On the decline of Test Batting being driven by T20

This is a pretty basic three-card-trick, in which I’ll make the case that T20 batting has harmed Test averages.

In summary, batting techniques began to adapt earlier this decade so a T20 strike rate of 130 was low risk, then ODI batting adopted those techniques, and finally Test players became unable to adjust between three formats. It’s just one possibility, and I’m aware that correlation is not the same as causation. Don’t worry, there’s charts behind the opinions!

1.Evolution of T20 batting 2011 – 2018

Firstly, high-risk fast-scoring T20 batting has become lower risk. Wisden reckons it’s because teams are getting better value out of the same number of attacking shots (ie. cleaner hitting, not just playing across the line – see Kumar Sangakkara’s description in this video). A precis: “It’s never just wild swings”.

Fig 1 – Runs per wicket and Strike Rate by year in T20 International Cricket. Note how the Strike Rate in 2005 was 127, but batsmen needed to take risks to do it: averaging just 18 runs per Wicket. By 2018 that average was over a third higher.

2.ODI batting follows the trend 2015 – 2018

ODI Cricket batting then became more like T20. There’s good reason for this – the optimum strategy for maximizing runs in ODIs became to select T20 players and ask them to score a little more slowly, rather than pick Test players and ask them to score 50% faster.

Fig 2 – Runs per wicket and Strike Rate by year in ODI Cricket (Test teams only). The big jump came after 2014.
An aside – there has been focus on how England revolutionised ODI Cricket after their failure at the 2015 World Cup. The above chart shows that that is back-to-front: whatever revolution happened in ODI Cricket happened between 2013 and 2015, then England fixed English one day Cricket.

So far, so good. T20 batting has made ODI’s more interesting. What has it done for Test Cricket?

3.Test Cricket stumbles

Fig 3 – Evolution of Test and ODI averages since 2005.

Sadly, in all the upheaval, Test Cricket has lost its way.

2015 was the tipping point – it became easier to bat in ODIs than Test Cricket. The real slump has been 2018 & 2019- a paltry 27 runs per wicket.

Let’s explore the drivers behind Test batting’s malaise. Firstly, top order batting is the main factor – tail enders are immune:

Fig 4 – Evolution of Test and ODI averages, splitting averages between batsmen 1-7 and 8-11.

Remember the good old days when 38 seemed like a mediocre Test average? That petered out in 2016. Somehow averaging 33 over the last couple of years has been normal. Yuk.

The worst thing? Whatever this disease is, pretty much every team has caught it. Top order Test batting has fallen by the wayside. Test teams are scoring no faster, but averaging less. Hopefully that’s a short term effect caused by the 2019 World Cup. Hopefully.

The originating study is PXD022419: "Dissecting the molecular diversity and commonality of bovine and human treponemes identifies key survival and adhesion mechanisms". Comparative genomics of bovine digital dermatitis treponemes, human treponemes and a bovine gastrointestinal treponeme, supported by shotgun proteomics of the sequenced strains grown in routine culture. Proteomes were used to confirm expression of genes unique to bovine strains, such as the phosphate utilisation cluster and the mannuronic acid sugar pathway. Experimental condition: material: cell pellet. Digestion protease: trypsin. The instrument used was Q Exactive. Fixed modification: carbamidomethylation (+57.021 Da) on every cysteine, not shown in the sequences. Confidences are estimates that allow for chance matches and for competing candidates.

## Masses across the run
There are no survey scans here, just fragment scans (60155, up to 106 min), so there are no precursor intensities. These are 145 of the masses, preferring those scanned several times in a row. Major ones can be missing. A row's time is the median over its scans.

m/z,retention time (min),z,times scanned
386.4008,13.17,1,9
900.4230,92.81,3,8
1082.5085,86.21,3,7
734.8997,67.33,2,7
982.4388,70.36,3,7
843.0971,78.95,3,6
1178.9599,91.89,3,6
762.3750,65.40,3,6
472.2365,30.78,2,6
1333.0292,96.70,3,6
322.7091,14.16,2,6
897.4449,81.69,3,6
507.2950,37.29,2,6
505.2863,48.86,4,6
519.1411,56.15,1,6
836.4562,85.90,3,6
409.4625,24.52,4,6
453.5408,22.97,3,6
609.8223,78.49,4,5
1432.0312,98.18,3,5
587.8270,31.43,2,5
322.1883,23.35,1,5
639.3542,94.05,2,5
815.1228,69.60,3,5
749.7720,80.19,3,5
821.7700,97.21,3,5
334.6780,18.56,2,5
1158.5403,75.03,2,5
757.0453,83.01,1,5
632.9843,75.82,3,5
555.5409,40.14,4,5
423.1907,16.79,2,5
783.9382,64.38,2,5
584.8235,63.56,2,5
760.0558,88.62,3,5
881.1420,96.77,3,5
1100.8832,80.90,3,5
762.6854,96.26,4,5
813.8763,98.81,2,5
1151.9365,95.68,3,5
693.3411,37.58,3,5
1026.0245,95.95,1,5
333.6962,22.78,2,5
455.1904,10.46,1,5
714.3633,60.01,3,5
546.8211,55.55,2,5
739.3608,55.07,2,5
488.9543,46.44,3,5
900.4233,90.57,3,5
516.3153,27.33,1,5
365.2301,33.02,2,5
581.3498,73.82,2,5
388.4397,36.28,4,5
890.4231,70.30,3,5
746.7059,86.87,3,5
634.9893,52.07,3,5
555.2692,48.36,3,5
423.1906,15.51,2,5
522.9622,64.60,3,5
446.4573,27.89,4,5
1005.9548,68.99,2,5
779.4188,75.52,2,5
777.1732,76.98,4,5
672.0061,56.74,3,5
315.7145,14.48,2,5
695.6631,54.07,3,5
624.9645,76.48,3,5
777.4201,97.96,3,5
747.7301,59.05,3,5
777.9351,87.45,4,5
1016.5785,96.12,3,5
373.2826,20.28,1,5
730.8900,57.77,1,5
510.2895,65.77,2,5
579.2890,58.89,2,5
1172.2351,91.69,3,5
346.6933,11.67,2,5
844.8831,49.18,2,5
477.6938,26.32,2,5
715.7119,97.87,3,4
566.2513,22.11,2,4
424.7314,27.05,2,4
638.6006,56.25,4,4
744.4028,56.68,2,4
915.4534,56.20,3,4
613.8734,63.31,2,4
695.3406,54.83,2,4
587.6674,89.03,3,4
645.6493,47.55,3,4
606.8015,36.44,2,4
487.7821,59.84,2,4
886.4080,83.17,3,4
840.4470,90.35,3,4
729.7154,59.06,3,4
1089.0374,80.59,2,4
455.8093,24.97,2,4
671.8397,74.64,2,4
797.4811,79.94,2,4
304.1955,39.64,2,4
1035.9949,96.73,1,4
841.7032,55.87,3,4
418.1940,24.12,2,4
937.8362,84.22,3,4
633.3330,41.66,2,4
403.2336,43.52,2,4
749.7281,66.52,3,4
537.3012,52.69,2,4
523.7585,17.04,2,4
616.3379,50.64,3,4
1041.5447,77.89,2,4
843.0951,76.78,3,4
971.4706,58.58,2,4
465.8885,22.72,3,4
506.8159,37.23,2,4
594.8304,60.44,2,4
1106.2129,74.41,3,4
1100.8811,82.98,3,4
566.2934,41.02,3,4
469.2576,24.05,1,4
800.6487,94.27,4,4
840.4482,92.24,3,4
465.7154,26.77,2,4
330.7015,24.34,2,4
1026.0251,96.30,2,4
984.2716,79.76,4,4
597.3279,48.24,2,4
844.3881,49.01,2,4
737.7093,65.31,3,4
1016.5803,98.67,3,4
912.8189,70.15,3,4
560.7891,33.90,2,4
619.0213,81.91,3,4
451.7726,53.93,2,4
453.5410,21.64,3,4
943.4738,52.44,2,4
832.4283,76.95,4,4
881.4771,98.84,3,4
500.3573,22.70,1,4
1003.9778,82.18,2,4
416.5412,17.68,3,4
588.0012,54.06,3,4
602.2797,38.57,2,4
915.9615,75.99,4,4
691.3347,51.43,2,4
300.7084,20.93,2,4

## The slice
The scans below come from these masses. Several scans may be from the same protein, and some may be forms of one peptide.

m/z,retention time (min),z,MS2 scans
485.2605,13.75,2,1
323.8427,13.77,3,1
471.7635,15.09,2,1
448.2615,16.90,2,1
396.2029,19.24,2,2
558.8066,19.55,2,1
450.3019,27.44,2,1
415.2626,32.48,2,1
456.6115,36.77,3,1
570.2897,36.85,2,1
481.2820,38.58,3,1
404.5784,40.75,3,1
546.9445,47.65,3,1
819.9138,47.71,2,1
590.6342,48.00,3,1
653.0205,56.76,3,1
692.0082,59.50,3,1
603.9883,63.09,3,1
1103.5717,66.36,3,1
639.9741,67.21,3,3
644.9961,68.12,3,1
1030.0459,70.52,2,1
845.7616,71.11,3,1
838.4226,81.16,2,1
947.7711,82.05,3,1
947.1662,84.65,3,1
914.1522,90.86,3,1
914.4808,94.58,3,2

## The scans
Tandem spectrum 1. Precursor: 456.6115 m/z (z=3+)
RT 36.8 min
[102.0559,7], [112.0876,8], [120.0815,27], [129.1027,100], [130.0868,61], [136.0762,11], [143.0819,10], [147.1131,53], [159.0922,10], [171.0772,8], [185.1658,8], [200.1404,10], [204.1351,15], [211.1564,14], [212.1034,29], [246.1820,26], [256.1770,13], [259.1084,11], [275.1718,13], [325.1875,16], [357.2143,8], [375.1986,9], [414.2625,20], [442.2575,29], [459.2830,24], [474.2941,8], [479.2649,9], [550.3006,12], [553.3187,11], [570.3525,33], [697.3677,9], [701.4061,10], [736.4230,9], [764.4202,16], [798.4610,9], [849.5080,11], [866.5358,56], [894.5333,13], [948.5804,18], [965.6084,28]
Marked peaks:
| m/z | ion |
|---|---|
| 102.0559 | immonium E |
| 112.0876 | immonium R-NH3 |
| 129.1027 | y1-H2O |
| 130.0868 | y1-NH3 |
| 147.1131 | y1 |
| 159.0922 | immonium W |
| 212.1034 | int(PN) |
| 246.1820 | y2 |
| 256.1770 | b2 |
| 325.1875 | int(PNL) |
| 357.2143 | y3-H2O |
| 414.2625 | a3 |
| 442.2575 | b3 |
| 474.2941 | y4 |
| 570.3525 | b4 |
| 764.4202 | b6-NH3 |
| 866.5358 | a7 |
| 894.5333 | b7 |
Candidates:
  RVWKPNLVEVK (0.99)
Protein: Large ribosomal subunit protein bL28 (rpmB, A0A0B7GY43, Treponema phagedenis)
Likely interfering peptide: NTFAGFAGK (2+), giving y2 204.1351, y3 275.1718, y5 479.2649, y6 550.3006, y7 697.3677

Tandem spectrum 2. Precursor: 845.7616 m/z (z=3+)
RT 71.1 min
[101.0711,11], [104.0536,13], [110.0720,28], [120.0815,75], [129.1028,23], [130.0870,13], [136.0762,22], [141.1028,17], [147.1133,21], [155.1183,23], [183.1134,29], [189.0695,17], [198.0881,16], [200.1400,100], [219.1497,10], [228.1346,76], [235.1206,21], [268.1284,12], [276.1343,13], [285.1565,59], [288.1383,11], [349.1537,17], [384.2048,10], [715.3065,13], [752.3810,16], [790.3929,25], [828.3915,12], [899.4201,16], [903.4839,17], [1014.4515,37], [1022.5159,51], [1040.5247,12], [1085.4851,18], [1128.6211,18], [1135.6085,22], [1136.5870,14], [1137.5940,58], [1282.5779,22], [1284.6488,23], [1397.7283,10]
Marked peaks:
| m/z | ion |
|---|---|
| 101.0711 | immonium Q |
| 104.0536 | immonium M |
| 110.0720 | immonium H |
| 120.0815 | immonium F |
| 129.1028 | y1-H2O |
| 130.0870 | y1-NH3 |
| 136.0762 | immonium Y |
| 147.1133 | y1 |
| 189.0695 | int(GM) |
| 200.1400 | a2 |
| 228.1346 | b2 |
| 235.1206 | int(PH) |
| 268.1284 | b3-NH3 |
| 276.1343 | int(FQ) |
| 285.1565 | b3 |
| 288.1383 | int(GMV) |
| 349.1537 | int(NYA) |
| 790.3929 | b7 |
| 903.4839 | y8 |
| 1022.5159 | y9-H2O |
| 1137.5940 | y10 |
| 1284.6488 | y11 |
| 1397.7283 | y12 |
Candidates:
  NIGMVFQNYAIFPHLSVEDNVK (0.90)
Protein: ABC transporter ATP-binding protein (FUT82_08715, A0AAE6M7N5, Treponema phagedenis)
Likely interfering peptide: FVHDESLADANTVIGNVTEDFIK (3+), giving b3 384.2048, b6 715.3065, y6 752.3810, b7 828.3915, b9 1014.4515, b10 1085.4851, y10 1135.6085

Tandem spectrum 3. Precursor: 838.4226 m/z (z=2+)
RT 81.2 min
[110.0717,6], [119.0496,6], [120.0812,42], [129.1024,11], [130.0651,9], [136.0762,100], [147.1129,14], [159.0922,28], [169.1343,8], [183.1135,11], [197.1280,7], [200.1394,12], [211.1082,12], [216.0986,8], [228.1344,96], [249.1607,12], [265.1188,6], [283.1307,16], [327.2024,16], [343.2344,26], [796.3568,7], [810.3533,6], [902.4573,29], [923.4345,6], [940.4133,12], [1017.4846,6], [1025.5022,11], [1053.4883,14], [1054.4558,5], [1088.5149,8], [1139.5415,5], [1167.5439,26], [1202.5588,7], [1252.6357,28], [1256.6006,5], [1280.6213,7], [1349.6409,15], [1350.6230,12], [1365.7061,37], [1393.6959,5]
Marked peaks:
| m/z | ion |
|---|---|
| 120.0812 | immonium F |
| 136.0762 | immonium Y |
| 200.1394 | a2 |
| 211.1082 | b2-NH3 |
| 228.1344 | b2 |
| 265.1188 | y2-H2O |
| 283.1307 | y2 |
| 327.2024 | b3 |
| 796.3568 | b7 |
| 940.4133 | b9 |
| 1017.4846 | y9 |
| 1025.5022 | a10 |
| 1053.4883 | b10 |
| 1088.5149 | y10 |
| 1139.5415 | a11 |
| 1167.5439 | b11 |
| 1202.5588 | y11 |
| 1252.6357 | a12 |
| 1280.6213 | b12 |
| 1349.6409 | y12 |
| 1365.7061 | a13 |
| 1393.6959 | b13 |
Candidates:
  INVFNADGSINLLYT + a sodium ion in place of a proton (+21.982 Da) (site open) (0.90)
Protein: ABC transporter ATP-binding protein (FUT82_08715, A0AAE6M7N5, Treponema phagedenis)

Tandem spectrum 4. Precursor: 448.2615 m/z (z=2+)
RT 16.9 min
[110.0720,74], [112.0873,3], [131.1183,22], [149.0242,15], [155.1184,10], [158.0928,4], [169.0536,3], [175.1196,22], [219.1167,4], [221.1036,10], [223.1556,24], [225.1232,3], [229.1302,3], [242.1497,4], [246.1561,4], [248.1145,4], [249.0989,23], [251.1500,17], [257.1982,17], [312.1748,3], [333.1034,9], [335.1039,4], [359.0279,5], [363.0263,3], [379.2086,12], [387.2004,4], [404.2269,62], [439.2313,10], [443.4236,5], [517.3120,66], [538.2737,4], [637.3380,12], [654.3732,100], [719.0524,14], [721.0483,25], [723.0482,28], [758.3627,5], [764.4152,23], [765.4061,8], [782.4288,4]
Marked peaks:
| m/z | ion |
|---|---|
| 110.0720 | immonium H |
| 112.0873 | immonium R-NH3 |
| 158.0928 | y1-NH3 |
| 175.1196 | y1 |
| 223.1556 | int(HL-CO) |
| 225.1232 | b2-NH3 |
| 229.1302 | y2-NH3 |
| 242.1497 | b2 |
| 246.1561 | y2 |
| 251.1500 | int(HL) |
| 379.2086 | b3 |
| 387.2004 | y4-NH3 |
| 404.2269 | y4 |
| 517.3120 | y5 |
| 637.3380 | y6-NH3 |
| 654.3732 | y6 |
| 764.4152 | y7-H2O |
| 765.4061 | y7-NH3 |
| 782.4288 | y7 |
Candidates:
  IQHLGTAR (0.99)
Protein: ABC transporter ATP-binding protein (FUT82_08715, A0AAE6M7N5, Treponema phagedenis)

Fig 5 – Top Seven batsmen, collective average 2005-2017 and 2018-19, plus the difference between the two. Congratulations to NZ for improving and an honourable mention to Bangladesh who have gamely stood their ground. Note that all teams played at least 11 Matches over 2018-19, so with over 100 completed innings for each team we have a decent sample.

Now, I’m not an expert on the technical side of batting – so I won’t try to cover it. A couple of examples though: seeing Jason Roy failing to cope with lateral movement in the World Cup final was alarming. Even more so, watching Bairstow shrink from a world class batsman to one that can’t seem to stop walking past the ball when defending.

Where do we go from here? Some Recommendations to turn the tide:

  • Be willing to separate Test and ODI/T20 batsmen*. Only some will naturally bridge the two squads.
  • Don’t combine ODIs and Tests in the same tour – these are now different disciplines, give players clear windows devoted to the red and white ball games.
  • Selectors at First Class and Test level would see benefit from picking ultra-low strike rate batsmen at the top of the innings. There will be white ball specialists in red ball teams (there aren’t enough red ball players to go round) – thus these players need to be protected from the best bowlers and the new ball. For example, County Championship winners Essex had Westley (Strike Rate 48) and Cook (SR 45) soaking up the tough conditions.

*I use the word batsmen deliberately: none of this analysis has included the women’s game, therefore there is no evidence to suggest the same conclusions are appropriate.

Appendix

A query comes from @mareeswj on Twitter – “Are test match bowlers getting better or the batters getting worse

To assess how bowling has changed in recent years, one needs to look at the same players’ performances in multiple formats over time. Like in astronomy where having stars of known brightness (“standard candles”) reveals other properties of those stars.

Fortunately, there are 15 bowlers that have taken 15 wickets in ODIs and Tests both up to Dec-2017, and since Jan-2018.

Fig 6 – Comparing All bowlers that have taken:
i) 15+ Wickets in Tests up to 31/12/17
ii) 15+ Wickets in ODIs up to 31/12/17
iii) 15+ Wickets in Tests from 1/1/18 to 28/9/19
iv) 15+ Wickets in ODIs from 1/1/18 to 28/9/19

Pretty consistently, they have recently averaged a lot less in Tests (mean reduction in average of 7.6). It’s a slightly more mixed view on ODIs (mean increase in average of 2.8 runs per wicket).

Trying to keep an open mind, what are the possibilities?

  1. Bowlers have focused on red ball cricket
  2. Batsmen have focused on white ball cricket
  3. Pitches are becoming flatter in white ball cricket and spicier in red ball cricket
  4. Ball / umpiring / playing condition changes.

Personally, only #2 feels plausible to me, with the others being secondary effects.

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